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CLA Budget 1001--Part 2: A Closer Look at Tuition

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By Brent Gustafson, Finance Director

The budget for the College of Liberal Arts is financed primarily by tuition (75%) and state appropriations (19%). These resources are then spent on CLA operations, primarily on salaries and fringe for faculty, staff, and graduate assistants (54%), as well as overhead and shared costs to the University (35%, known as "cost pools"). [See the first article of CLA Budget 1001 for more on sources and uses of the CLA budget.] This piece is going to examine the college's largest revenue source--tuition--in more detail. For the current fiscal year (2013), CLA is budgeting tuition revenue of $177.3 million.

Tuition revenue includes tuition paid by graduate, professional, and undergraduate students. In CLA, 89% of our tuition revenue comes from undergraduates.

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75/25 Split
The University of Minnesota uses a budget model that allocates all "earned income" to colleges across the system. What this means for tuition is that all the tuition is earned at the collegiate level, and only through overhead charges (known as "cost pools") does that money get back to centralized University functions.

Within this structure, tuition is "earned" in two different ways: through enrollment and instruction. The University budget model gives 25% of a student's tuition to the college in which that student is enrolled (registration tuition). The remaining 75% of the tuition paid goes to the college that provides the instruction for the course (instructional tuition). Given the individualized nature of student course taking, that 75% portion of tuition will vary from student to student. Additionally, for any given student it is possible that the 75% portion of tuition will vary from semester to semester, and even from course to course.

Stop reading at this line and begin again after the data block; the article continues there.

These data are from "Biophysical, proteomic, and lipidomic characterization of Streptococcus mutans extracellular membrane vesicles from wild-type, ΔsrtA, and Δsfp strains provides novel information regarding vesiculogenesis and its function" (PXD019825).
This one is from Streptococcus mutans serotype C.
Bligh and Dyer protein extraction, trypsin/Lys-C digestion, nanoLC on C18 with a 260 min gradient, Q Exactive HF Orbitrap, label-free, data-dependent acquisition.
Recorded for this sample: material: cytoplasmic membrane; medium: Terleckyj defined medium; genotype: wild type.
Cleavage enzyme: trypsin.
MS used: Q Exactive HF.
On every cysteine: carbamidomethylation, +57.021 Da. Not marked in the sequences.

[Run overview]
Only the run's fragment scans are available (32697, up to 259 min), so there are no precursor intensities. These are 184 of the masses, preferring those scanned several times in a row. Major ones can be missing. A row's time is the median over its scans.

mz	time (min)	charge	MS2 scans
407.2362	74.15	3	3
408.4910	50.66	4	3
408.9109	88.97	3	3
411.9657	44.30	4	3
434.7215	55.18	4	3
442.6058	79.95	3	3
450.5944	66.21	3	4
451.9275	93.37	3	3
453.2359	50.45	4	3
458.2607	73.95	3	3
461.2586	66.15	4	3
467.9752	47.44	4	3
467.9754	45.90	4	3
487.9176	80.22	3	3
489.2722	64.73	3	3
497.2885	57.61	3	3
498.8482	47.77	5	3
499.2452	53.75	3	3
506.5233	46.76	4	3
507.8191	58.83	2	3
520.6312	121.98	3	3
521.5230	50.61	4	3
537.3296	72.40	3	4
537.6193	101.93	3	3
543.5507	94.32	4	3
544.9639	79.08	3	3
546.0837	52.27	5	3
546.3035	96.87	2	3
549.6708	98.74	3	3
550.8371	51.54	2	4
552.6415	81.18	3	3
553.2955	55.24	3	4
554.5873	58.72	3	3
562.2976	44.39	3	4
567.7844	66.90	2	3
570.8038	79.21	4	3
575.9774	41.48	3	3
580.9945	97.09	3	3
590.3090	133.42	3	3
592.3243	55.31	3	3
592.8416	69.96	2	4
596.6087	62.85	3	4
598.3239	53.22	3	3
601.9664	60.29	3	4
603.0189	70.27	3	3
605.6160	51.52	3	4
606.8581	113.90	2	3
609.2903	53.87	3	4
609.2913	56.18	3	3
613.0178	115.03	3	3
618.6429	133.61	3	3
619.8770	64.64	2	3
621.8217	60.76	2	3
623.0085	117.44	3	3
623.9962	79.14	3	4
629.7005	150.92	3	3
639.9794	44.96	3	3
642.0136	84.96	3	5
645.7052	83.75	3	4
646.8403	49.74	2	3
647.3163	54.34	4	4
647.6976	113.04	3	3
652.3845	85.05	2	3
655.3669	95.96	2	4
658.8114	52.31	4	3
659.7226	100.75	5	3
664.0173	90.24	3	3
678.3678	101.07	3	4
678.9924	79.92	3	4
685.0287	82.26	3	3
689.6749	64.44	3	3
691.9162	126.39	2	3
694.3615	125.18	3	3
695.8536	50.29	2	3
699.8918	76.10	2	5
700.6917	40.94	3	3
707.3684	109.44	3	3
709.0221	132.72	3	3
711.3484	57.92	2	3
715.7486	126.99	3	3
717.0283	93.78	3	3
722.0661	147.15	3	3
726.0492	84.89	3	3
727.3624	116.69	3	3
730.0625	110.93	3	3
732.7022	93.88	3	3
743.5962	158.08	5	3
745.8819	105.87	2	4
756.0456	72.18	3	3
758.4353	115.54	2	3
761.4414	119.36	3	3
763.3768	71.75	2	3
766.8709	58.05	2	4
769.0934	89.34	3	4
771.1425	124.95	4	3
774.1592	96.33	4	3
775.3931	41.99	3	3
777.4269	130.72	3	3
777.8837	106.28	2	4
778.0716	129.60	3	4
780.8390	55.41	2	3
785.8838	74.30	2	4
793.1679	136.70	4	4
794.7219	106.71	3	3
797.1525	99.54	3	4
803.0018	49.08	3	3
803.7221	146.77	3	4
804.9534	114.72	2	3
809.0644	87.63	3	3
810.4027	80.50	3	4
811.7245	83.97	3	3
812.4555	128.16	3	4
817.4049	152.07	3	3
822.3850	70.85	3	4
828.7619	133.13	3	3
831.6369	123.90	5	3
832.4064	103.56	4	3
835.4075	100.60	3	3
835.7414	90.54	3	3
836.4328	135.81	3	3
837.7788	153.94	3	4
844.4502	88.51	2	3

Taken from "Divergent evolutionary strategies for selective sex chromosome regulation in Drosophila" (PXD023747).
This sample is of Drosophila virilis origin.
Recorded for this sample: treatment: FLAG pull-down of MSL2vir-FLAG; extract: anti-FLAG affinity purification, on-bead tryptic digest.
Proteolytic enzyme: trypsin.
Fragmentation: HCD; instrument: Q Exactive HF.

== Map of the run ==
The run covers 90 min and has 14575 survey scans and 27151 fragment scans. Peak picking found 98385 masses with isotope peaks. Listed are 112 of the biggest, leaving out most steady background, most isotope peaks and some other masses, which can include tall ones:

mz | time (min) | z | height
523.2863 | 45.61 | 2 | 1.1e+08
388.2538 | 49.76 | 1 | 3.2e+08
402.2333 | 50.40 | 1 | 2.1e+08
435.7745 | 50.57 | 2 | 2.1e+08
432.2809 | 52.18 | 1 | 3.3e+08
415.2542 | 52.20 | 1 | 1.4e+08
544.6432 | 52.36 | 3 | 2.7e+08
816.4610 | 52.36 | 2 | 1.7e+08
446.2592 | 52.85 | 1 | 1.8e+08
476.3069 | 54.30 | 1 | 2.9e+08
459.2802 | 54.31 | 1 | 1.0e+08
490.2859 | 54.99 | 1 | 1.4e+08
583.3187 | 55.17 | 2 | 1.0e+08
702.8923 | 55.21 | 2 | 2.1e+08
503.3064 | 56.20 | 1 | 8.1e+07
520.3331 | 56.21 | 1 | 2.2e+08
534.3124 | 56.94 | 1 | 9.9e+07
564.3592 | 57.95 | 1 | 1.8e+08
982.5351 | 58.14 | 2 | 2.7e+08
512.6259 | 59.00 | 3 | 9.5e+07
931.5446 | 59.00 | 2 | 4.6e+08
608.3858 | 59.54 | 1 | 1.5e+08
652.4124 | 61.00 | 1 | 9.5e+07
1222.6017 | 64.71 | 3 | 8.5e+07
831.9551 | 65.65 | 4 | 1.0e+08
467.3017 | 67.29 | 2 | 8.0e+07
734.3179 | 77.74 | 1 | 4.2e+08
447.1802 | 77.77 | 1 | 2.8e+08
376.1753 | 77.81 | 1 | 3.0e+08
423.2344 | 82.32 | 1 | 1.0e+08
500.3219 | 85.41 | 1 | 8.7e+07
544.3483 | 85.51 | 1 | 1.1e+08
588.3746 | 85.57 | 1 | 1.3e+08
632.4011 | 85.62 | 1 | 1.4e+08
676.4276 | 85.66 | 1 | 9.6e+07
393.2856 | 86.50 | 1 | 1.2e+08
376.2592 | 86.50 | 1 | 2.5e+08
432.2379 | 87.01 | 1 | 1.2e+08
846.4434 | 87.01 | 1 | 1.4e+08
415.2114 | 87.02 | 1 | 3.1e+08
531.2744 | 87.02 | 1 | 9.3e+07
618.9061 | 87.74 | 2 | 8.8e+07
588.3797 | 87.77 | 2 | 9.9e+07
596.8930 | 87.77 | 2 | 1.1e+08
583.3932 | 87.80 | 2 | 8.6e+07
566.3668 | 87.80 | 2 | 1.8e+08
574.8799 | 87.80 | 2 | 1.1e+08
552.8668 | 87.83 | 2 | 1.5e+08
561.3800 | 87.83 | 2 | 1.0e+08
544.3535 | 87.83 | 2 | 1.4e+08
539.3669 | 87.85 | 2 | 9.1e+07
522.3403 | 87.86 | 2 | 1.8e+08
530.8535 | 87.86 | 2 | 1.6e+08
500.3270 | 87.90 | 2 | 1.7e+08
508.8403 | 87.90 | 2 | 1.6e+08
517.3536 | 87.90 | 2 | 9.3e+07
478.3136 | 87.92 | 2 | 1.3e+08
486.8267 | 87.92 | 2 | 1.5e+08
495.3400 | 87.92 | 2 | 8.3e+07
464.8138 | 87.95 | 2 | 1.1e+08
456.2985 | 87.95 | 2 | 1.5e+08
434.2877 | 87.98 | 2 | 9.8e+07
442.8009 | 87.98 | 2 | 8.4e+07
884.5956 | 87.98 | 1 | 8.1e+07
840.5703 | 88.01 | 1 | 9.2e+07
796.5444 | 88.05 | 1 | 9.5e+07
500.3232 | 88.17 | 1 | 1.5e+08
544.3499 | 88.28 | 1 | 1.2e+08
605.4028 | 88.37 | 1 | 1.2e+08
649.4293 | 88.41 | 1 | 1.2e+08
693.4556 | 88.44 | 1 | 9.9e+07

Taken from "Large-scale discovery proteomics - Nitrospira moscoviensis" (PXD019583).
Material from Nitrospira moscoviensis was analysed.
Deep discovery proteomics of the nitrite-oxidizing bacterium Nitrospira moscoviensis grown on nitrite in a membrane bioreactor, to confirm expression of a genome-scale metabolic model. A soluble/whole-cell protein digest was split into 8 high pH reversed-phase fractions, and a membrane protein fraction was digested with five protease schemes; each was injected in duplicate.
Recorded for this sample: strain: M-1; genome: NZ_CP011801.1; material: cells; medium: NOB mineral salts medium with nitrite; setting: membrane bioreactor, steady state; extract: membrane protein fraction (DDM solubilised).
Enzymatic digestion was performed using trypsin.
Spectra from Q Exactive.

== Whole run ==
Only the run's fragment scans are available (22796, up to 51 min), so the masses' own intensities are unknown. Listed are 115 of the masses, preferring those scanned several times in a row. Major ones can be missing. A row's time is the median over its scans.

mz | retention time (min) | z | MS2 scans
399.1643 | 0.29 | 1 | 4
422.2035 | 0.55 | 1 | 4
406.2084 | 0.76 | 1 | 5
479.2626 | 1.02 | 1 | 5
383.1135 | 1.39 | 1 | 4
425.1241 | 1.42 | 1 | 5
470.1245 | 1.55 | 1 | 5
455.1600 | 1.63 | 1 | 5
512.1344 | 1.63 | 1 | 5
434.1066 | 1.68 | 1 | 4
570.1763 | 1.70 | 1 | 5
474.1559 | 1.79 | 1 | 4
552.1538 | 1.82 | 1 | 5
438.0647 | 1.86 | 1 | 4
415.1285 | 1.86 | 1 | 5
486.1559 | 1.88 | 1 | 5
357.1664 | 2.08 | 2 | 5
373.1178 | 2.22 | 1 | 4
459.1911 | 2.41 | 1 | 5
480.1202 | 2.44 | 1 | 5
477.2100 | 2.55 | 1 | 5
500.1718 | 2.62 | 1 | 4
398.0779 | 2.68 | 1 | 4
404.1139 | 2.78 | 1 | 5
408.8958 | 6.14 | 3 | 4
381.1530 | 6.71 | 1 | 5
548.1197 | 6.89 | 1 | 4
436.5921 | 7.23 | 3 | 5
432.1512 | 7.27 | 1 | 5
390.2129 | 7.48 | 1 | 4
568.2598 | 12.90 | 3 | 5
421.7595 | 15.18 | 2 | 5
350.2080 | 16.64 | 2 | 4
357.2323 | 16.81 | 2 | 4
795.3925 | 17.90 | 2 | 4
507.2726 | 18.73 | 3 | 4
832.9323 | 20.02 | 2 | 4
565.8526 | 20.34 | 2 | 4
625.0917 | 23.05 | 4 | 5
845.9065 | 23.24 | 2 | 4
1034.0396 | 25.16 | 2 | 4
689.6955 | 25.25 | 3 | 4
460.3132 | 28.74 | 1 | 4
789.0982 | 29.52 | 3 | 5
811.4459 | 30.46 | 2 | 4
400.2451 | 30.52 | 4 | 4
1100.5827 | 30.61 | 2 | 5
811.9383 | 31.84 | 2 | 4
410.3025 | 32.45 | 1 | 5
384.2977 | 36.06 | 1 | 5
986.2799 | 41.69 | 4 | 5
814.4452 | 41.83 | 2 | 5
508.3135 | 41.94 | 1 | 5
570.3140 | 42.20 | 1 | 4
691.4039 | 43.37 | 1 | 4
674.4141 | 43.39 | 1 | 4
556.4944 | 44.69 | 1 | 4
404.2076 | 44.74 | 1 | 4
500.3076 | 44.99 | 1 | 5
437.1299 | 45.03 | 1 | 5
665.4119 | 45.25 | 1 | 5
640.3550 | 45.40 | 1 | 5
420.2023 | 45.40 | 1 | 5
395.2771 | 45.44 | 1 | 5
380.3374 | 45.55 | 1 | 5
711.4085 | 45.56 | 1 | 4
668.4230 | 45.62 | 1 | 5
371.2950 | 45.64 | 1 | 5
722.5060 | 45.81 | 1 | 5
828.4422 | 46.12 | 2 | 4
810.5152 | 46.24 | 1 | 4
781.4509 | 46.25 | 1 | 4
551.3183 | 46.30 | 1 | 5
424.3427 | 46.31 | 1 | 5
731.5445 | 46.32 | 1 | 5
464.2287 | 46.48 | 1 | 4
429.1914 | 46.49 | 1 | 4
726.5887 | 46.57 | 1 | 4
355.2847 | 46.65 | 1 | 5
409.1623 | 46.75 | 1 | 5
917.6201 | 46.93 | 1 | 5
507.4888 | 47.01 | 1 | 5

1. A forestry major (CFANS) enrolls in a Spanish class. Of the tuition paid, 25% goes to CFANS, 75% to CLA.
2. A sociology major (CLA) enrolls in a Family Social Science class (CEHD). Of the tuition paid, 25% goes to CLA, 75% to CEHD.
3. A psychology major (CLA) enrolls in an art class. 100% of tuition is paid to CLA.

CLA has financial challenges related to tuition based on both aspects of the 75/25 tuition split. Overall enrollment in the college (undergraduate and graduate students) has declined from just over 17,000 students in fall 2009 to just under 16,000 students in fall 2012. This reduces the tuition available from the 25% paid to the college of enrollment.

Additionally, CLA has experienced a decline in the number of student credit hours of instruction taught in our courses. In academic year 2008-09, CLA delivered approximately 434,000 student credit hours (SCH) of instruction, while last year (AY 2011-12) that figure was approximately 393,000 student credit hours. While some decrease in SCH should accompany the decrease in the size of the student body, another trend has created pressure on CLA instructional tuition. CLA students are taking an increasing share of their credits in colleges outside of CLA:

• In 2008-09, CLA students took 73% of their credits in CLA, with the remaining 27% at other colleges;
• Last year (AY 2011-12), only 66% of CLA credits were taken here, while 34% were taken at other colleges.

There are likely a number of factors that are influencing these trends, reflecting trends in demand for particular fields of study as well as the menu of what's offered in CLA and other colleges.

Regardless of the source, the implication is that the combined effect of fewer students overall and a declining share of the instructional pie results in budgetary challenges for the college, as this creates downward pressure on our single largest revenue source.

Often the most visible aspect of tuition is the overall rate set by the Board of Regents, as well as any rate of increase. However, for any college within the University, the total amount of tuition earned is driven not just by price, but by volume. As a result of a decline in volume, CLA's tuition revenue does not change by the same percentage as the price increases of recent years. For example, for the current fiscal year, while the rate of in-state undergraduate tuition increased 3.5% (and 4% for non-resident and graduate student tuition), CLA has only budgeted a 2.4% increase in revenue from tuition due to the declines in enrollment and student credit hours described above.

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